Eating less is not generally a goal on Thanksgiving. It’s a day of stuffing both turkey butts and our own stomachs. If you want to test the limits of your digestive system, go for it. We at Popular Science will never judge you for wanting a second helping of mashed potatoes. Heck, we even wrote a guide to eating as much as humanly possible.
But eating less at Thanksgiving is a noble endeavor. Perhaps you’re trying to cut down on food waste and want to keep your caloric consumption down to what you’re actually capable of enjoying. Maybe you just don’t want to be painfully full. Or maybe you’re trying to lose weight, or just maintain the status quo rather than entering the usual holiday cycle of binging and dieting. Whatever the reason, sometimes we want to avoid our basest urges—that is, to eat and eat and eat until no more pie can possibly fit inside our bellies.
This guide is for that.
Start with water
Your body feels full for a number of reasons, and one of them is the stretch receptors in your stomach. The muscle-y bag we call our stomach is pretty small when empty, only about the size of a soda can. But it can expand to hold around two to four liters when totally full. As the organ stretches, the nerves embedded inside send signals to the brain indicating how physically full it is.
There are other, more long-lasting changes that happen when you consume lots of calories. As you start to digest, your brain prompts your endocrine system to pump out hormones that make you feel satiated. But you can temporarily trick your brain by drinking several glasses of water.
Water, like all liquids, is a fairly dense substance. It can’t be compressed down like fluffy bread or other starches—which can pack into the stomach in large quantities—so it doesn’t take a ton of liquid to trigger those stretch receptors. Of course, it won’t make you feel full in the long term. Water doesn’t contain nutrients and it doesn’t need to be broken down, so none of those digestive steps that prompt feelings of satiety happen. The full feeling you get from water will only last a short time, but if you drink a few glasses about 10 minutes before the meal, you’ll go into it less hungry and will probably end up eating less. By the time your stomach has figured out that you were tricking it with plain ol’ H-2-O, it will already be contending with your turkey and stuffing, so you really will feel satiated.
Begin with the turkey
This is essentially the opposite of our advice on how to begin the meal if you want to eat the most. Protein and fats are the biggest triggers for those hormones and enzymes that make you feel full, and turkey contains plenty of both (especially if you eat it doused in gravy). Starchy foods like potatoes and bread don’t have the same effect, though they do spike your insulin.
So if the goal is to feel full quickly, start with the bird, then move on to the taters. Better yet, eat a small, healthy snack (read: not something sugary or starchy) an hour or so before dinner to kickstart those hormones, and then move on to the gobbler.
Part of the reason scarfing down food can make you feel so sick is that there’s a lag between when you chew and when that mouthful contributes to your fullness. The bolus of meat or cranberry sauce has to travel down your esophagus, reach the stomach, trigger the hormone release, and start to be digested. Once it’s passed on to the intestines, even more hormonal signals help you to sustain that satiated feeling.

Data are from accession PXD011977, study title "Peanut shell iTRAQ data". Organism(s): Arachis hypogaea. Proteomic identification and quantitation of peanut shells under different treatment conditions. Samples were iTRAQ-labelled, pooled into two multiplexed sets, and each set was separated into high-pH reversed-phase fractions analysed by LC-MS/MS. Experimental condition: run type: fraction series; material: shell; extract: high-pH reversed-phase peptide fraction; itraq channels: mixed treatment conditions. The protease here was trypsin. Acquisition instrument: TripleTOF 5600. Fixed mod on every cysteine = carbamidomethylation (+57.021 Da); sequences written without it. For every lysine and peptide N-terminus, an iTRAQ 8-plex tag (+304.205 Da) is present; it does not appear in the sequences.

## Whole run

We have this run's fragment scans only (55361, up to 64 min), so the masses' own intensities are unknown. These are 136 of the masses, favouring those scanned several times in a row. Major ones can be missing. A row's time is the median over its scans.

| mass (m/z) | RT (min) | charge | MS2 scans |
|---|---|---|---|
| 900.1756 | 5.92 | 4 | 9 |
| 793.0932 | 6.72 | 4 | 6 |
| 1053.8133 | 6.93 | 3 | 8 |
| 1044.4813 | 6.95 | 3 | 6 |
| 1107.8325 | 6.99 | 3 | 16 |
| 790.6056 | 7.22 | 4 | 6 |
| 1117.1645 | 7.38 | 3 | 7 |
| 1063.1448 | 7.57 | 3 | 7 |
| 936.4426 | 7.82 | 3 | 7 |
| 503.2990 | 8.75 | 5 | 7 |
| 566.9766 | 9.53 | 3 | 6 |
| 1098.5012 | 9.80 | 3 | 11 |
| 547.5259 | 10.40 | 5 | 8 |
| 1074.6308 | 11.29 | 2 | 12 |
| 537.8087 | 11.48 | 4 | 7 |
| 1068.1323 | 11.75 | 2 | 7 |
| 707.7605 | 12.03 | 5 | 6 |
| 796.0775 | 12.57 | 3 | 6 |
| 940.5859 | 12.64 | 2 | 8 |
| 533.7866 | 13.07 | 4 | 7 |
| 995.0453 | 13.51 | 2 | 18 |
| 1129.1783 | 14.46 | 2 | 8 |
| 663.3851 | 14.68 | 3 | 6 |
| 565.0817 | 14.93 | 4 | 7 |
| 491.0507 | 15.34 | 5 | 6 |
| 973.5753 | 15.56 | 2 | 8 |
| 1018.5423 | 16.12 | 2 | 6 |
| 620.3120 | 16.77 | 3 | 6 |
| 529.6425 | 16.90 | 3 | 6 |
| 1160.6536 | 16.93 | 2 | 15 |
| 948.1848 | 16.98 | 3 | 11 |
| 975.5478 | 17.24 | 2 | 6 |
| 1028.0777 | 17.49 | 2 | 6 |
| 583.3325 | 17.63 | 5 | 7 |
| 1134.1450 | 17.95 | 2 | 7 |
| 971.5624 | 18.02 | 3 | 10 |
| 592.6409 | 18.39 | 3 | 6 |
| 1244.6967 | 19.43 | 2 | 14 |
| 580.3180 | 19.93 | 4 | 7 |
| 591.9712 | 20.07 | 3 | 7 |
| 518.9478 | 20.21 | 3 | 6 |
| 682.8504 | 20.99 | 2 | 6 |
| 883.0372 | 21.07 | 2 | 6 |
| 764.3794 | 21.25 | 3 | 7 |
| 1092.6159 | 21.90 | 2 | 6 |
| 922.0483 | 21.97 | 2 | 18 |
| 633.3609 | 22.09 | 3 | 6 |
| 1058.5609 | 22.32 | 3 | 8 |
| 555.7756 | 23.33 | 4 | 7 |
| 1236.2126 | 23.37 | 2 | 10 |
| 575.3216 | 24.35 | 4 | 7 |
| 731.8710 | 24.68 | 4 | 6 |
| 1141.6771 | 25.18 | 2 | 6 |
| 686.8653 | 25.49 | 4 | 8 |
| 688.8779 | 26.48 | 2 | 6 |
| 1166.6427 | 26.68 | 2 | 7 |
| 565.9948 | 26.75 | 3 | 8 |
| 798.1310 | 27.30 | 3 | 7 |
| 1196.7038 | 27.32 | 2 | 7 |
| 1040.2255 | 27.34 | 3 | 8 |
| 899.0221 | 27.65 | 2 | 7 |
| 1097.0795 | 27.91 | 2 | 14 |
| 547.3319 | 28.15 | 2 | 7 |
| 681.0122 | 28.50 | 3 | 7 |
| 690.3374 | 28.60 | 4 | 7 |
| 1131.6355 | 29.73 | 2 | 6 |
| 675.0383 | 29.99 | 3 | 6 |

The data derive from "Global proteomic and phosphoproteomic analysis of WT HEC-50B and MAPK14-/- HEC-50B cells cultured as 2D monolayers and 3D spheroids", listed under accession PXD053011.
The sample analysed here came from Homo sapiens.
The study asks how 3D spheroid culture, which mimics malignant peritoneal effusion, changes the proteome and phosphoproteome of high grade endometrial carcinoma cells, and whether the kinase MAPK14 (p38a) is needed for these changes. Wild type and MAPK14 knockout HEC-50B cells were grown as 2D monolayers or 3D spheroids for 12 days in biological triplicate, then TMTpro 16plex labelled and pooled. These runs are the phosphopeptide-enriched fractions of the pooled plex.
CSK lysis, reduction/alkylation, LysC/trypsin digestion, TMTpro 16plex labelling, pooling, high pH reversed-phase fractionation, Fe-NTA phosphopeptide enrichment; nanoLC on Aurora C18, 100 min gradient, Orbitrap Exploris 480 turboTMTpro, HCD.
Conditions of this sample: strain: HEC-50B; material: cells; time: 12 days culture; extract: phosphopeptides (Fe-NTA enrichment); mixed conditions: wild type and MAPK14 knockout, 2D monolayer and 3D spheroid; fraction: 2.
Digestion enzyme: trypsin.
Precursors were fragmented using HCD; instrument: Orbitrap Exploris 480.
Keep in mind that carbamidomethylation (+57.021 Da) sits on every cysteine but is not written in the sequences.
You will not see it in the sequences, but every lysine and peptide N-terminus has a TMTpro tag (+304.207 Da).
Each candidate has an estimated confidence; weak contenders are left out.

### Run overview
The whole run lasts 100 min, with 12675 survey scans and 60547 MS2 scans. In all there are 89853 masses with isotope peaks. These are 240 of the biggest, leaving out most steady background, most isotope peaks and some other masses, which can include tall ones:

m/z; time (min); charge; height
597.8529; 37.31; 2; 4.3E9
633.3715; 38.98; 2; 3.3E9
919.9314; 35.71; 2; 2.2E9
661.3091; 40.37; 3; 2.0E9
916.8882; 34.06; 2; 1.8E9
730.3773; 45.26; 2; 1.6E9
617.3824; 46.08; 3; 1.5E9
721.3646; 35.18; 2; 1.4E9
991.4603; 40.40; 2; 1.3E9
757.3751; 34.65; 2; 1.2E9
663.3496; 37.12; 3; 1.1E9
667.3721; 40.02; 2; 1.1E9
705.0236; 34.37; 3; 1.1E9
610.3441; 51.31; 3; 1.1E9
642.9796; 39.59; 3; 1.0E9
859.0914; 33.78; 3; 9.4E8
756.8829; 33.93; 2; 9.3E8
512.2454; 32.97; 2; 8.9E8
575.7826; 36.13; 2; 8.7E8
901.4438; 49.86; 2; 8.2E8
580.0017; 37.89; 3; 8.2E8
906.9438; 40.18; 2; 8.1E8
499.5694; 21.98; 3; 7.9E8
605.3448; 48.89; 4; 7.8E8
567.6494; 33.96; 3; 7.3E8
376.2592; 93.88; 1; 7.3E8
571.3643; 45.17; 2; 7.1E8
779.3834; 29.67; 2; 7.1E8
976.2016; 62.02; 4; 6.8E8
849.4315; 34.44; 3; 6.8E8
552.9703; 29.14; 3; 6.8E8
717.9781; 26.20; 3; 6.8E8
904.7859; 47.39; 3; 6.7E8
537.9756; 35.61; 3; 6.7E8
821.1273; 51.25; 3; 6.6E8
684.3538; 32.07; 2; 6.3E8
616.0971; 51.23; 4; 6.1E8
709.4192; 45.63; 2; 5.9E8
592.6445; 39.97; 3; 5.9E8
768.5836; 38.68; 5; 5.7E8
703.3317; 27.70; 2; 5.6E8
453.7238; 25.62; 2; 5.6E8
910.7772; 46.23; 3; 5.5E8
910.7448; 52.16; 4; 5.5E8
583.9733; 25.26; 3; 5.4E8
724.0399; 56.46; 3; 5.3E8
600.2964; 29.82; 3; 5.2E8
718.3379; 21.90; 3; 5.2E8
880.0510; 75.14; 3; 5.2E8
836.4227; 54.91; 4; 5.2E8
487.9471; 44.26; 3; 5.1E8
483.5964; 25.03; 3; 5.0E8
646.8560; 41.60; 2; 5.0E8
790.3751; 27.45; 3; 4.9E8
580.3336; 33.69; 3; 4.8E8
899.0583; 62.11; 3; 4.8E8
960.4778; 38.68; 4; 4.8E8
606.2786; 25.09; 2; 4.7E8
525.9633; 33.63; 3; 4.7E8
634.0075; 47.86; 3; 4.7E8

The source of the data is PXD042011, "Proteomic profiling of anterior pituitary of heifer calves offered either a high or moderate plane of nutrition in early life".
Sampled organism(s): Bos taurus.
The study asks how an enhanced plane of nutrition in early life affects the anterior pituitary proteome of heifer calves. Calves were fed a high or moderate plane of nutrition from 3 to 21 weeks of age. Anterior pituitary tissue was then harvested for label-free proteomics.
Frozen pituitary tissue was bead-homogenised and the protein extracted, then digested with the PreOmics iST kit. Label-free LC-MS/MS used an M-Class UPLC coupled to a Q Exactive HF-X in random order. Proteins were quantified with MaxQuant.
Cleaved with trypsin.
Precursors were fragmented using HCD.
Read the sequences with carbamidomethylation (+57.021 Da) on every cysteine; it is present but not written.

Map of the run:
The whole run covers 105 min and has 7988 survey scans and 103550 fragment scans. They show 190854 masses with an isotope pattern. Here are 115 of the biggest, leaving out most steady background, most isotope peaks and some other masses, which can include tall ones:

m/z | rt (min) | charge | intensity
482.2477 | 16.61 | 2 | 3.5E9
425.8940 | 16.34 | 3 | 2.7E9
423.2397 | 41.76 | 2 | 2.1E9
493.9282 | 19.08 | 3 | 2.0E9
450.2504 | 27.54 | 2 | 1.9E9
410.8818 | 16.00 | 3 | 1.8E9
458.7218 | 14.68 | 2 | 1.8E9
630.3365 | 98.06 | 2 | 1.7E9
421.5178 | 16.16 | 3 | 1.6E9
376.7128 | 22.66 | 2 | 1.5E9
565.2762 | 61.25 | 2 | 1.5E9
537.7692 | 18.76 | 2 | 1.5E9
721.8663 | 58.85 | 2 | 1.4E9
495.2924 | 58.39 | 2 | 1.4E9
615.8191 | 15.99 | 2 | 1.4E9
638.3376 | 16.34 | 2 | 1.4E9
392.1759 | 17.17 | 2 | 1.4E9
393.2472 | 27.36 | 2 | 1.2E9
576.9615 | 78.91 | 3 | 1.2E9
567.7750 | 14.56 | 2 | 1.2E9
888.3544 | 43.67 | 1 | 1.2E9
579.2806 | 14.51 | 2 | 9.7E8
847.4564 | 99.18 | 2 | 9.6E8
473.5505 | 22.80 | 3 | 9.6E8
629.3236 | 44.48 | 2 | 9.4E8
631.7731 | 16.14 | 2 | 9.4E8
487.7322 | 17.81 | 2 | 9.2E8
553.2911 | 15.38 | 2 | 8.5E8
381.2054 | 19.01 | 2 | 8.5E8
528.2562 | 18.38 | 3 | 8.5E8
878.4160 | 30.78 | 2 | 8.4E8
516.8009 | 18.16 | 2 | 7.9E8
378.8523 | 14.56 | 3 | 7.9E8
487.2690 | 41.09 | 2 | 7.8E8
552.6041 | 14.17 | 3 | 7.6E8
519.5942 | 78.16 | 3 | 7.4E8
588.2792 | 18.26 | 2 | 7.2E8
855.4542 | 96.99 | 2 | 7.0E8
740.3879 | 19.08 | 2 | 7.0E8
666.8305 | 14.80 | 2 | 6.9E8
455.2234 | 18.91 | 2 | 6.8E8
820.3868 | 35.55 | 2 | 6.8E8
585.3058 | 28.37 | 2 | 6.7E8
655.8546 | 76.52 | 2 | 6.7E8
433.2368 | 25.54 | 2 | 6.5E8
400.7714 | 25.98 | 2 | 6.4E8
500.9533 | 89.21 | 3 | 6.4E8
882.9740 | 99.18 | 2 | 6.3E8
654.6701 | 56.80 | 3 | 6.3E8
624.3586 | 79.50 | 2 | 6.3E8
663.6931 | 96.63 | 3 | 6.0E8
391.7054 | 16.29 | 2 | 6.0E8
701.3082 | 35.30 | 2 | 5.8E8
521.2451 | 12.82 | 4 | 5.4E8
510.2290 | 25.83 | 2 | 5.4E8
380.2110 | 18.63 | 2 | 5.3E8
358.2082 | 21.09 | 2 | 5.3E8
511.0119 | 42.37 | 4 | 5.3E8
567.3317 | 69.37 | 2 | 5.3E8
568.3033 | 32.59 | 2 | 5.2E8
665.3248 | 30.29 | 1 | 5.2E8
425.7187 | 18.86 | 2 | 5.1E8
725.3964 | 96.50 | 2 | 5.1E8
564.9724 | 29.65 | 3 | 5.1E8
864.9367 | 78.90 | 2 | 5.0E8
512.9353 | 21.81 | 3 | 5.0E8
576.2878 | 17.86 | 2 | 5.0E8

Shoving food down your gullet as quickly as possible means you’re taking in calories faster than your body can register them. Once you feel truly full, it’s remarkably hard to continue eating. You’ll start to get ill, and the mere sight of food will be enough to make you queasy. The lag time—which is somewhere around 20 minutes—is a loophole in the system that allows you to overeat.
Close the loophole by going slowly. One easy fix: Don’t pick up a forkful of food until you’ve swallowed the one you’re working on. That might not seem like a lot of delay, but you’d be surprised at how frequently you have the next bite ready before you’ve even finished chewing the previous one. You could also try talking to the person next to you at the table. The more you chat, the longer it will take you to finish the meal.
Enjoy your food
This sounds like generic advice, especially on a day filled with so many treats, but it’s actually going to help you eat less. Taking the time to consider your food as you consume it—to really savor the flavor of the gravy as it combines with the buttery mashed potatoes—helps you to feel full faster. That’s because you’re more aware of the signals your body is sending you.
It’s also why eating in front of the TV prompts you to eat about 25 percent more calories than you would otherwise. Distracted eating allows you to shovel in spoonfuls that your brain is trying to tell you not to consume. Listen to your brain for once.
Also, and perhaps most importantly of all, you should enjoy your food simply because food is a joy. Thanksgiving shouldn’t be about depriving yourself of the things you love. You should eat that slice of pie and that wiggly bit of cranberry jelly, if only because self-deprivation leads to unhealthy eating habits. It’s far better to have a modest piece of pumpkin-y goodness now than to get into a pattern of avoidance that will ultimately prompt you to binge later. Eat the pie. Savor it. Just take a little bit of a break before you dive in for another.